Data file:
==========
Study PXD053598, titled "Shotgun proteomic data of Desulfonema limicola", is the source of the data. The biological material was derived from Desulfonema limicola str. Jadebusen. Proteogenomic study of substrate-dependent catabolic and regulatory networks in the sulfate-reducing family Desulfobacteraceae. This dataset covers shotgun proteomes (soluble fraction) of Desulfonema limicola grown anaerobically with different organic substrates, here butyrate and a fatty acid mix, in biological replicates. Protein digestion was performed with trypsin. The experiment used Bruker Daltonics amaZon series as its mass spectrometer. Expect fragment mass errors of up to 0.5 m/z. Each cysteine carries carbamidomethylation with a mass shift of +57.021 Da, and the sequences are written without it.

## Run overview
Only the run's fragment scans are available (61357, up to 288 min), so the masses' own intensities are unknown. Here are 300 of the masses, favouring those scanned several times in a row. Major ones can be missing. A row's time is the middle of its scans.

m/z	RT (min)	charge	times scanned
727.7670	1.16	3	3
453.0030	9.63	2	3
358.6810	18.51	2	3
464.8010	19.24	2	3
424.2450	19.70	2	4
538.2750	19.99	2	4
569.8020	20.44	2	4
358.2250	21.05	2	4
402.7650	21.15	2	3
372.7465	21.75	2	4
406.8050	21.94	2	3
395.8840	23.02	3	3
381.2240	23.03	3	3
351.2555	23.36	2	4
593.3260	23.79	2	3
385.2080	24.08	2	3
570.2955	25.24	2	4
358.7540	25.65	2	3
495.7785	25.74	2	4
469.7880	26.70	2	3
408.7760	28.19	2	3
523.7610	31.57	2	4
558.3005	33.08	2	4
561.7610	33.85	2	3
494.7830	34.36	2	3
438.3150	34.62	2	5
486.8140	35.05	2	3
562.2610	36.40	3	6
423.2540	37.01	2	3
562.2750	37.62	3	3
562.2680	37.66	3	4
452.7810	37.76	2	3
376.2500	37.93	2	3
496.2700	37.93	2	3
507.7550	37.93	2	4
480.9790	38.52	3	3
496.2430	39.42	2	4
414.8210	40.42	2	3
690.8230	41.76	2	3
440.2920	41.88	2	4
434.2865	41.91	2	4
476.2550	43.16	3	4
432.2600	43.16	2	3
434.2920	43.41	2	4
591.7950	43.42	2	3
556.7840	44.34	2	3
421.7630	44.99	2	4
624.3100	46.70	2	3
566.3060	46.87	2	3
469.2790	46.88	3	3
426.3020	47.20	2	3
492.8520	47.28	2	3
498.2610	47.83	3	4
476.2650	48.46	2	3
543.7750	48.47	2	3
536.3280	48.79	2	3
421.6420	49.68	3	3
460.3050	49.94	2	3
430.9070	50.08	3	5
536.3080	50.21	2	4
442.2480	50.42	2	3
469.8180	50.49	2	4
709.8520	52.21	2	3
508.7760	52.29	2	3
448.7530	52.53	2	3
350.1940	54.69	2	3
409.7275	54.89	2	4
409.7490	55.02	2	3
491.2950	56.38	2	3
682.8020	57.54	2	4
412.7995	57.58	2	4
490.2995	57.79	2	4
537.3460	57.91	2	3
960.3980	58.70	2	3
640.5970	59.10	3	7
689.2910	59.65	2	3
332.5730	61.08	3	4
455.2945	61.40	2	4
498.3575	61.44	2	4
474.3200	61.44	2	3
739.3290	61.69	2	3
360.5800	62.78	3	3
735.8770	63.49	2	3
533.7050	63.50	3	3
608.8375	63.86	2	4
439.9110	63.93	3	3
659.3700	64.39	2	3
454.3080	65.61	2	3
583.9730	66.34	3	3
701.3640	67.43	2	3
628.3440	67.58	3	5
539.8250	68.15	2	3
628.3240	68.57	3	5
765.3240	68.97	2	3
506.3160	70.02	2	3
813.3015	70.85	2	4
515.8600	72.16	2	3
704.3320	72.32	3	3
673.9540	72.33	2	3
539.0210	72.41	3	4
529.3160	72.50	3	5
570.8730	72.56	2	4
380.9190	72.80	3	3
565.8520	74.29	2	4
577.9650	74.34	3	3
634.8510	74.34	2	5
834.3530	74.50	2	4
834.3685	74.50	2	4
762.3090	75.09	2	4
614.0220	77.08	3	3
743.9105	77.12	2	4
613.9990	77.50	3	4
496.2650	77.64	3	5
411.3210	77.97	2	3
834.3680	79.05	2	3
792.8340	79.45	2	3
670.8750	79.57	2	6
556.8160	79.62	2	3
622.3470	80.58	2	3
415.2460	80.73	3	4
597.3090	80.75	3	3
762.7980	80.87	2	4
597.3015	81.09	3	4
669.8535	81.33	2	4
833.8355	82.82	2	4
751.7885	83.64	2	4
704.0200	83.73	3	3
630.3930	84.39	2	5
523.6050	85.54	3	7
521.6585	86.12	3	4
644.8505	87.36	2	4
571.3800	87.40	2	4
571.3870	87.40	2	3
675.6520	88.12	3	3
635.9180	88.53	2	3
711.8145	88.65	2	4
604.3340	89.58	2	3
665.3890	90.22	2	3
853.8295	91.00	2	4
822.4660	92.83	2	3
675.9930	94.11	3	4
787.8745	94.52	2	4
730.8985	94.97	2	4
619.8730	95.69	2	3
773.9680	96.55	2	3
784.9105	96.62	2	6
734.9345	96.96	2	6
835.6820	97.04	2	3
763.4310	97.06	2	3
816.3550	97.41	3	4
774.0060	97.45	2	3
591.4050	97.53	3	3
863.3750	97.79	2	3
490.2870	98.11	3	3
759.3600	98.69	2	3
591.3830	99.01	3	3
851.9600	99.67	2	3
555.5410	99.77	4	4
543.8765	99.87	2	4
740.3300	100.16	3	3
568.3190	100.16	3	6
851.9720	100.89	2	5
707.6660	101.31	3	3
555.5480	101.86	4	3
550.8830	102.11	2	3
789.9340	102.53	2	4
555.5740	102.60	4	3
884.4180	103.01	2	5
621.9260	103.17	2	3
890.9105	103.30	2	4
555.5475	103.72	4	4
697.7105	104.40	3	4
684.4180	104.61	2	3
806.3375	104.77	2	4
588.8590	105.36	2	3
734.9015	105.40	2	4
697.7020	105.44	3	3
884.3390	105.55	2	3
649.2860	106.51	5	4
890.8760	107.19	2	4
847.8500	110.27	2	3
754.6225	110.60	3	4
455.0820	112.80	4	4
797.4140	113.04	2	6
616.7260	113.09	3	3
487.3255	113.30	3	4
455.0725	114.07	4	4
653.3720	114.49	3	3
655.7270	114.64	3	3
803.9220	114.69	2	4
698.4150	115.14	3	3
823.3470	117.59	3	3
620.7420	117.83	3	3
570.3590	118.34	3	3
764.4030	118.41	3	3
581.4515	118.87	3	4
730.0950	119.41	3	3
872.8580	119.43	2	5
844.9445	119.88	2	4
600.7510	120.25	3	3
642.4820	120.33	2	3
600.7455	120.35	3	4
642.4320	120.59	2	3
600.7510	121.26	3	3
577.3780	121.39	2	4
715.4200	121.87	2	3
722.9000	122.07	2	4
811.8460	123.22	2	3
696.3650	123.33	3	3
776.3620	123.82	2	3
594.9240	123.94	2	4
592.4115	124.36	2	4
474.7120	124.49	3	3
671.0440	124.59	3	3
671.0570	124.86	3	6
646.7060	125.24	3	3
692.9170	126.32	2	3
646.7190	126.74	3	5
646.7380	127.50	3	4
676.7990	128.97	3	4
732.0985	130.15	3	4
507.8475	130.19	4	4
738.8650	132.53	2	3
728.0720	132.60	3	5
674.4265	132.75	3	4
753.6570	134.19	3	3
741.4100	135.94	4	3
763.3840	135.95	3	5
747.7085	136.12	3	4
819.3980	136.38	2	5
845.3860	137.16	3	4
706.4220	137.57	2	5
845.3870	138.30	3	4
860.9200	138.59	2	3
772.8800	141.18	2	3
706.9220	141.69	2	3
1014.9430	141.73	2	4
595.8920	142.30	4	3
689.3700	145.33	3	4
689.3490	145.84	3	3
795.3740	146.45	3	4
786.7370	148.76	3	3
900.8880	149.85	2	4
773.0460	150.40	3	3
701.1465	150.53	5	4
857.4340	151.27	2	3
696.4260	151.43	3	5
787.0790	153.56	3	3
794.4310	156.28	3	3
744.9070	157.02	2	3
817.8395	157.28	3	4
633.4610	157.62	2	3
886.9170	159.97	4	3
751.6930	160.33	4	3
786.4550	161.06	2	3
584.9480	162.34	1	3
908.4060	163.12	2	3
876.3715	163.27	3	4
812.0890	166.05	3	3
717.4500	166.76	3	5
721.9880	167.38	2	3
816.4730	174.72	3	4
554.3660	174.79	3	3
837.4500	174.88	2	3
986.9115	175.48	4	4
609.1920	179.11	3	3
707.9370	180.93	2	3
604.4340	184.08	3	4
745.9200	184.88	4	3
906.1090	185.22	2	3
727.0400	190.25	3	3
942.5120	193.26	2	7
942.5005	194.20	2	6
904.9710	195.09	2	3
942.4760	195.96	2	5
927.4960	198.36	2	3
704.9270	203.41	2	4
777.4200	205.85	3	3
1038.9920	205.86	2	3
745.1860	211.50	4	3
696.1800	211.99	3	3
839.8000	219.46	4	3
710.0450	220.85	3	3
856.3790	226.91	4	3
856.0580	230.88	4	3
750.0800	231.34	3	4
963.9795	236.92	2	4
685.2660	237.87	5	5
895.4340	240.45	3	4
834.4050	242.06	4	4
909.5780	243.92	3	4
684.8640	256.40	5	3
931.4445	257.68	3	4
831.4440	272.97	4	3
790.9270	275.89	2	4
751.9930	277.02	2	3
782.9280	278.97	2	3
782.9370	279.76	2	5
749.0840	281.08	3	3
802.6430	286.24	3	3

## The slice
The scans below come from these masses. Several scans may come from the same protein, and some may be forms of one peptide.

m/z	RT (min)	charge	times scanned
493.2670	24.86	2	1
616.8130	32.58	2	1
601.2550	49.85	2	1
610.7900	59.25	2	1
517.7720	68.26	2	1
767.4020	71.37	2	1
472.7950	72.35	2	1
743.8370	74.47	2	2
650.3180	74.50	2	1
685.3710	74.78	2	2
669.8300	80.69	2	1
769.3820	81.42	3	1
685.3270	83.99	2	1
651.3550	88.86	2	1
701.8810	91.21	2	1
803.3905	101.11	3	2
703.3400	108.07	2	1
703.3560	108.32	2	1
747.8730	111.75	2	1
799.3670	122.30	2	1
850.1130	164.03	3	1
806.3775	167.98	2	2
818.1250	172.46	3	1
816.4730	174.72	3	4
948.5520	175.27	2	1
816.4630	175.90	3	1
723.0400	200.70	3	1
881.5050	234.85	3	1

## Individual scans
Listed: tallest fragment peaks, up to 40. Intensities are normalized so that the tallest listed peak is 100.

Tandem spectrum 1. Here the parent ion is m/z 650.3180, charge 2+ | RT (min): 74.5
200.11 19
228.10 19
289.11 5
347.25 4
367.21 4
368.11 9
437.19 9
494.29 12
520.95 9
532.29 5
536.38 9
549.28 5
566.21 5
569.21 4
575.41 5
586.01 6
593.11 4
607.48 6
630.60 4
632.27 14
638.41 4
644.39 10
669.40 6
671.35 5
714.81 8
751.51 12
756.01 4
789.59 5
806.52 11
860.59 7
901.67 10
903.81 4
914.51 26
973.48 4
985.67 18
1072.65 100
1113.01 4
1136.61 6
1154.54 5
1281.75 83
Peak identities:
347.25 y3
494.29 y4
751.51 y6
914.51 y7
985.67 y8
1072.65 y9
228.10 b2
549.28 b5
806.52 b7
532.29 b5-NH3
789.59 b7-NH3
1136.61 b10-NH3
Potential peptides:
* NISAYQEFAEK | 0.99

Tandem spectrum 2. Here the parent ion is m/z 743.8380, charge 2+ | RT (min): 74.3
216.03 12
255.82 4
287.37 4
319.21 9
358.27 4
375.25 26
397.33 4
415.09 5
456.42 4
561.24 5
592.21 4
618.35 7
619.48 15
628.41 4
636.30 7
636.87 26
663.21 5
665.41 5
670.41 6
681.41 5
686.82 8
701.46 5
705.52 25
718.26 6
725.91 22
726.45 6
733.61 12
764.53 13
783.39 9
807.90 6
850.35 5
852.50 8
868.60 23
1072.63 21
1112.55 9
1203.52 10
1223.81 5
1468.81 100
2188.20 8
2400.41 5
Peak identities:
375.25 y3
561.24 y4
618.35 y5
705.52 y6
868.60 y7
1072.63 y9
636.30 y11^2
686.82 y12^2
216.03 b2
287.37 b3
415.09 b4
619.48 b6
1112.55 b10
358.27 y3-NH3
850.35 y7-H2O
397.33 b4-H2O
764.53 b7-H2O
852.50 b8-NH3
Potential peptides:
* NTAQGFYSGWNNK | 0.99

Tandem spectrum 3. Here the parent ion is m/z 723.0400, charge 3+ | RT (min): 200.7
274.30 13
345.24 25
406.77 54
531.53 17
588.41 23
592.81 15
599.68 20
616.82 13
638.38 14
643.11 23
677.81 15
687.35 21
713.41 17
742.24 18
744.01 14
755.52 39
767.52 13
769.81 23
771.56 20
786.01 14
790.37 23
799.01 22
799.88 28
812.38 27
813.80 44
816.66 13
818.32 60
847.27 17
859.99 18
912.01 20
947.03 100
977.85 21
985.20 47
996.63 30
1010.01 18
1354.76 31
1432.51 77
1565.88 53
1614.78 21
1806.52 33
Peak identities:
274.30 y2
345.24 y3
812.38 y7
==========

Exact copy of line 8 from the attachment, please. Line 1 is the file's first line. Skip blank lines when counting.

464.8010	19.24	2	3